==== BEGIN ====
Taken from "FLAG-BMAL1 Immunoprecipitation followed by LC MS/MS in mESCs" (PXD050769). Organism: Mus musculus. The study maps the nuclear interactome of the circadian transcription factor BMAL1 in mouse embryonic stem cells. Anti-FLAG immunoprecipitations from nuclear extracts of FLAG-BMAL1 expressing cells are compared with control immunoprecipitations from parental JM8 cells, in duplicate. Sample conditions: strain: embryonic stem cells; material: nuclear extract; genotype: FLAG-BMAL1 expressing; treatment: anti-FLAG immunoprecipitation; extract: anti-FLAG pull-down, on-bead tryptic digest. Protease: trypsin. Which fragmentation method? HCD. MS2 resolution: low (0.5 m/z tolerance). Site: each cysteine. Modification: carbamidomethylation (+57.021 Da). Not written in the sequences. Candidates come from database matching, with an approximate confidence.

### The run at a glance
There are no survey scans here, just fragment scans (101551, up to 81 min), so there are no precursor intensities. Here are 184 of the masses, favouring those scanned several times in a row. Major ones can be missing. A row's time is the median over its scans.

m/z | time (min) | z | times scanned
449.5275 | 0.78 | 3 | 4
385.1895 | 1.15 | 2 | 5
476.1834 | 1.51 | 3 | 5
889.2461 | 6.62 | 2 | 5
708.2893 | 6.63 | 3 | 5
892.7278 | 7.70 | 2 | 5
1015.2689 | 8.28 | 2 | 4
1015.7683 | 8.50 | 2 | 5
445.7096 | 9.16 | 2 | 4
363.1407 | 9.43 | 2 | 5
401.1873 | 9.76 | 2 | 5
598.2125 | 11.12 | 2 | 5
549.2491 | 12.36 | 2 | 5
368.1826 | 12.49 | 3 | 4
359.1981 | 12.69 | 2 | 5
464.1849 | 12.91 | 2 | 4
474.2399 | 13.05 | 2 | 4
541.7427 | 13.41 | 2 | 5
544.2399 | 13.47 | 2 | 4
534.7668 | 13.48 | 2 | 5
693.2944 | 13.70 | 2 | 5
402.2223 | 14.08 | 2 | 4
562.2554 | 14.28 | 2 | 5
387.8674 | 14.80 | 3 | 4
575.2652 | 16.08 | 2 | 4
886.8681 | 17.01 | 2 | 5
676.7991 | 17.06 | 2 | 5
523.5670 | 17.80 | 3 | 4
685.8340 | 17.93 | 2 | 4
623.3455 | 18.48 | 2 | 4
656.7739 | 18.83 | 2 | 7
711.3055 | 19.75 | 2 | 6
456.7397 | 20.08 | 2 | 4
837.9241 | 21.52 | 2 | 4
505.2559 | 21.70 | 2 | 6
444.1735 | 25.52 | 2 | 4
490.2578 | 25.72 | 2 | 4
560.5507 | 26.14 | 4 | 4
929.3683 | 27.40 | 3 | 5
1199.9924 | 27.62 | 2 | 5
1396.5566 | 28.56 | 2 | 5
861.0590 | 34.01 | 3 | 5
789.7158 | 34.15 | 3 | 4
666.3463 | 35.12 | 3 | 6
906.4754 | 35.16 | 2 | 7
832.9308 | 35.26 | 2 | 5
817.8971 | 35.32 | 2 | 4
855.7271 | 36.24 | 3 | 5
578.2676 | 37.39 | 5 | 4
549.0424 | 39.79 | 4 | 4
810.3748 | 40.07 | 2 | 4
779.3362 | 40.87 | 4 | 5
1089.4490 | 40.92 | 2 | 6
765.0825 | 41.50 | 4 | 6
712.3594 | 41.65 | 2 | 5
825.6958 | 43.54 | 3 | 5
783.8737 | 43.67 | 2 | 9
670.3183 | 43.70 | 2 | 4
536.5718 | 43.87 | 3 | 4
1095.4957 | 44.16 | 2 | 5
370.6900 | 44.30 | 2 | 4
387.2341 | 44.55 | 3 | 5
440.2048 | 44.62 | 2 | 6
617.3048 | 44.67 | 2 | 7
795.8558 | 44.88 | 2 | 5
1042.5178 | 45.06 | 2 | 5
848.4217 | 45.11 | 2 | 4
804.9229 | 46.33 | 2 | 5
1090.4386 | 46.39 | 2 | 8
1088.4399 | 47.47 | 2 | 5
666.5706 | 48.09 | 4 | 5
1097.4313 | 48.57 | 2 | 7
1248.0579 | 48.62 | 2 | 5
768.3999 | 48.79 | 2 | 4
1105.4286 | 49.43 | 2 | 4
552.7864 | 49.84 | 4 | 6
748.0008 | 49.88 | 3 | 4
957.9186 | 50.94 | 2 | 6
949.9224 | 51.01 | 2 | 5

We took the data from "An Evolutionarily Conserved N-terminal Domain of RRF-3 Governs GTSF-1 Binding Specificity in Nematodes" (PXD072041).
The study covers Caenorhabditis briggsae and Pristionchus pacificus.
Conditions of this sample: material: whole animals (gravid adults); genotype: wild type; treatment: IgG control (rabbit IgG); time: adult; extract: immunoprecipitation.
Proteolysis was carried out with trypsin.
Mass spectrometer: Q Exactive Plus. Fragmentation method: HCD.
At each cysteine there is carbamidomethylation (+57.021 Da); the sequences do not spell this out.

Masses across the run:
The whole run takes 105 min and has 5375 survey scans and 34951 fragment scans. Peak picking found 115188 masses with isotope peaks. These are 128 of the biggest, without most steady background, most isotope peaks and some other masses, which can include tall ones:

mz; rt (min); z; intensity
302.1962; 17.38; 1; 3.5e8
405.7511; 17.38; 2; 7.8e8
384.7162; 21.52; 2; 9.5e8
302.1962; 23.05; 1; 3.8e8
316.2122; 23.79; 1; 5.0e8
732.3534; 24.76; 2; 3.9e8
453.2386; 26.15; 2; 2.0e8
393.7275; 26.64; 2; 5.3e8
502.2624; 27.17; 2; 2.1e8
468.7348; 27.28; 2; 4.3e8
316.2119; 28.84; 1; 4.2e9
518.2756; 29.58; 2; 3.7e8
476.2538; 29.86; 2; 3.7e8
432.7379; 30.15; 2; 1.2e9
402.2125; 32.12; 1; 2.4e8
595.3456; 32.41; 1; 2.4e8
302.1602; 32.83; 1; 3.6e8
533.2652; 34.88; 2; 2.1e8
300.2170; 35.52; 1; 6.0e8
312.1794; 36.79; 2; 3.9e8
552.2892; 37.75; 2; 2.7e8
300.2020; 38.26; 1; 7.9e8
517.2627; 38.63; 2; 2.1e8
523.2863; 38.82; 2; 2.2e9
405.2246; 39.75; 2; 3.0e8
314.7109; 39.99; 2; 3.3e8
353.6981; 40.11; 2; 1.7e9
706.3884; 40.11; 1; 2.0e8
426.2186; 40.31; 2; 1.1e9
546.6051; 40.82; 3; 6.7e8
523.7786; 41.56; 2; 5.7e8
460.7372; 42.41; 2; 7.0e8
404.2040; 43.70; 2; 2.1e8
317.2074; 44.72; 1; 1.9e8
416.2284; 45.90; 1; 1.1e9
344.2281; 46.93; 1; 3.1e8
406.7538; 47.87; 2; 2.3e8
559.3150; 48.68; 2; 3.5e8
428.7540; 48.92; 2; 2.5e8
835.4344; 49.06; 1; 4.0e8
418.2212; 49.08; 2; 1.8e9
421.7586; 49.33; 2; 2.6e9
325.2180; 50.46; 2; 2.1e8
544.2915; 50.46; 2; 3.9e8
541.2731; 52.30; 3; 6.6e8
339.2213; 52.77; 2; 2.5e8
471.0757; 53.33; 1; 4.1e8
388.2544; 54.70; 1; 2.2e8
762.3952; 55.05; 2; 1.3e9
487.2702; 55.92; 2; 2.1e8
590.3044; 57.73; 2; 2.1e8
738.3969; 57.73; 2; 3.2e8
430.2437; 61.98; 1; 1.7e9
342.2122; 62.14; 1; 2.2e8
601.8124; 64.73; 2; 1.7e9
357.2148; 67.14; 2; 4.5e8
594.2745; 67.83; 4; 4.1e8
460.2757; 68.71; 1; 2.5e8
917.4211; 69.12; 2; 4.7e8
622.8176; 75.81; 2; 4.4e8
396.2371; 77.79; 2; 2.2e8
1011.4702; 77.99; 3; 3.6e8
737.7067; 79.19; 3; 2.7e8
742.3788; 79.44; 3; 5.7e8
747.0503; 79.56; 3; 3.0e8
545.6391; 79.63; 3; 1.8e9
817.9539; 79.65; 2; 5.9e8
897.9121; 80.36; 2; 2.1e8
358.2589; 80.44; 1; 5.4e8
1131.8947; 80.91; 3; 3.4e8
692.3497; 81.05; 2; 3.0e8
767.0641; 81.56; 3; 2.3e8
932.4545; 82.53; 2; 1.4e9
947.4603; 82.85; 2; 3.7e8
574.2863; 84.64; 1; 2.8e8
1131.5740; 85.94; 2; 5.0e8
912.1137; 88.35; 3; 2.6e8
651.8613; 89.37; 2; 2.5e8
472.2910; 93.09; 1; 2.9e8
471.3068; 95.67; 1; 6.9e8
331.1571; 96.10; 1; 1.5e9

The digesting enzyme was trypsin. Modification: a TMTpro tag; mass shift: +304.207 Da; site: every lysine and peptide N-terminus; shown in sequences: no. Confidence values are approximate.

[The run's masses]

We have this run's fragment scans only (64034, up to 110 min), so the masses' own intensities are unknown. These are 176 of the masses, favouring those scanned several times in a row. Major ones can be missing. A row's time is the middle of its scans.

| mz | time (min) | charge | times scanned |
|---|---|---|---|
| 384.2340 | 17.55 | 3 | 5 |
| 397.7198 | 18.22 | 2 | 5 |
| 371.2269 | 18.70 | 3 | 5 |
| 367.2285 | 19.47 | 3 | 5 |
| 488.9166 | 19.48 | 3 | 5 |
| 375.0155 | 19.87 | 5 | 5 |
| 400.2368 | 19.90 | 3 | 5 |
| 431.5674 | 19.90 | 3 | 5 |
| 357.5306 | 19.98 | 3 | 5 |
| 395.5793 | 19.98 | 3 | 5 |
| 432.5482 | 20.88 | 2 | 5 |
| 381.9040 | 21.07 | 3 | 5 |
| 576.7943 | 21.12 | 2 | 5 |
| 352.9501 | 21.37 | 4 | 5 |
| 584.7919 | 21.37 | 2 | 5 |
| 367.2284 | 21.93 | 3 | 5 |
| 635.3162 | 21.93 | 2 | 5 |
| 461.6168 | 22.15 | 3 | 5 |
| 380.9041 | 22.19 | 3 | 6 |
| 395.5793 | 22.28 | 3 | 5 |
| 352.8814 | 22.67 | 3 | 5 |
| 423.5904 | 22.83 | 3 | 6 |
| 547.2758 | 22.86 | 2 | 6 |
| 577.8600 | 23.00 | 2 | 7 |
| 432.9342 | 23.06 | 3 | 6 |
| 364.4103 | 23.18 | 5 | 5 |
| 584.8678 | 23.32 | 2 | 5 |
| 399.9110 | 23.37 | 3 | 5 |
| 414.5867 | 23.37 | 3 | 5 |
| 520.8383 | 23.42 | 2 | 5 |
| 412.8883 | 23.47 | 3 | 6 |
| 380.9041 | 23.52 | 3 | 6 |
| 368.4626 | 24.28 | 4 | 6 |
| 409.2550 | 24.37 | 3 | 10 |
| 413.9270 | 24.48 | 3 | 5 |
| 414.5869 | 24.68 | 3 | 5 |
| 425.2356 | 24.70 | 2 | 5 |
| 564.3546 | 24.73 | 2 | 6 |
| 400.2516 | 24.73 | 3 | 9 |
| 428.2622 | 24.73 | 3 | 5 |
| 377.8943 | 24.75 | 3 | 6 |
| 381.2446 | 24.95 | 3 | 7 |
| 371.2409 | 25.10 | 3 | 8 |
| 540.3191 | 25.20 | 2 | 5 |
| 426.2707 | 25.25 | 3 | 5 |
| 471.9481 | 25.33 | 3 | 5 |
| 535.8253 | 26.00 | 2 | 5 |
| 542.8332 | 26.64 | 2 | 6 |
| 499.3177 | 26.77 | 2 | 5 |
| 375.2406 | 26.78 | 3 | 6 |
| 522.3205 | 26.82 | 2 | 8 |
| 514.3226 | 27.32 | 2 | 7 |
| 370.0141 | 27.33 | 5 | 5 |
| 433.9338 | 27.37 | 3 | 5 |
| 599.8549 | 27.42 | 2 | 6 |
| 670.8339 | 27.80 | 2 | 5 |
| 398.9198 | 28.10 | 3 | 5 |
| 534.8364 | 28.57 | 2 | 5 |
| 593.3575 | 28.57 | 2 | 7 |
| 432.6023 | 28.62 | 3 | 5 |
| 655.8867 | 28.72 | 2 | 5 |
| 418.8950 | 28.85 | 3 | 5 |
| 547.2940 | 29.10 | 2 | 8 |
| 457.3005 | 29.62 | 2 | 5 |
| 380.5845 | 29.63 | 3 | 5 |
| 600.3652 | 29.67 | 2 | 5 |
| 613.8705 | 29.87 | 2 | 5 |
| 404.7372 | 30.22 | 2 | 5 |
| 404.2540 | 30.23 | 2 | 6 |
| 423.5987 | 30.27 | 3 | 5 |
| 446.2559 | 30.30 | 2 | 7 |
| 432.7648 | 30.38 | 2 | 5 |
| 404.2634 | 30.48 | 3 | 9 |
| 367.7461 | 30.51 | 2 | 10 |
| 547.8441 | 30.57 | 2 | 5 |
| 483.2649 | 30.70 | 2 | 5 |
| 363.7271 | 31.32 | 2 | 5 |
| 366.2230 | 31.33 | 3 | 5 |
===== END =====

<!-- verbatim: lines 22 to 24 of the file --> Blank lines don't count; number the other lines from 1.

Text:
541.7427 | 13.41 | 2 | 5
544.2399 | 13.47 | 2 | 4
534.7668 | 13.48 | 2 | 5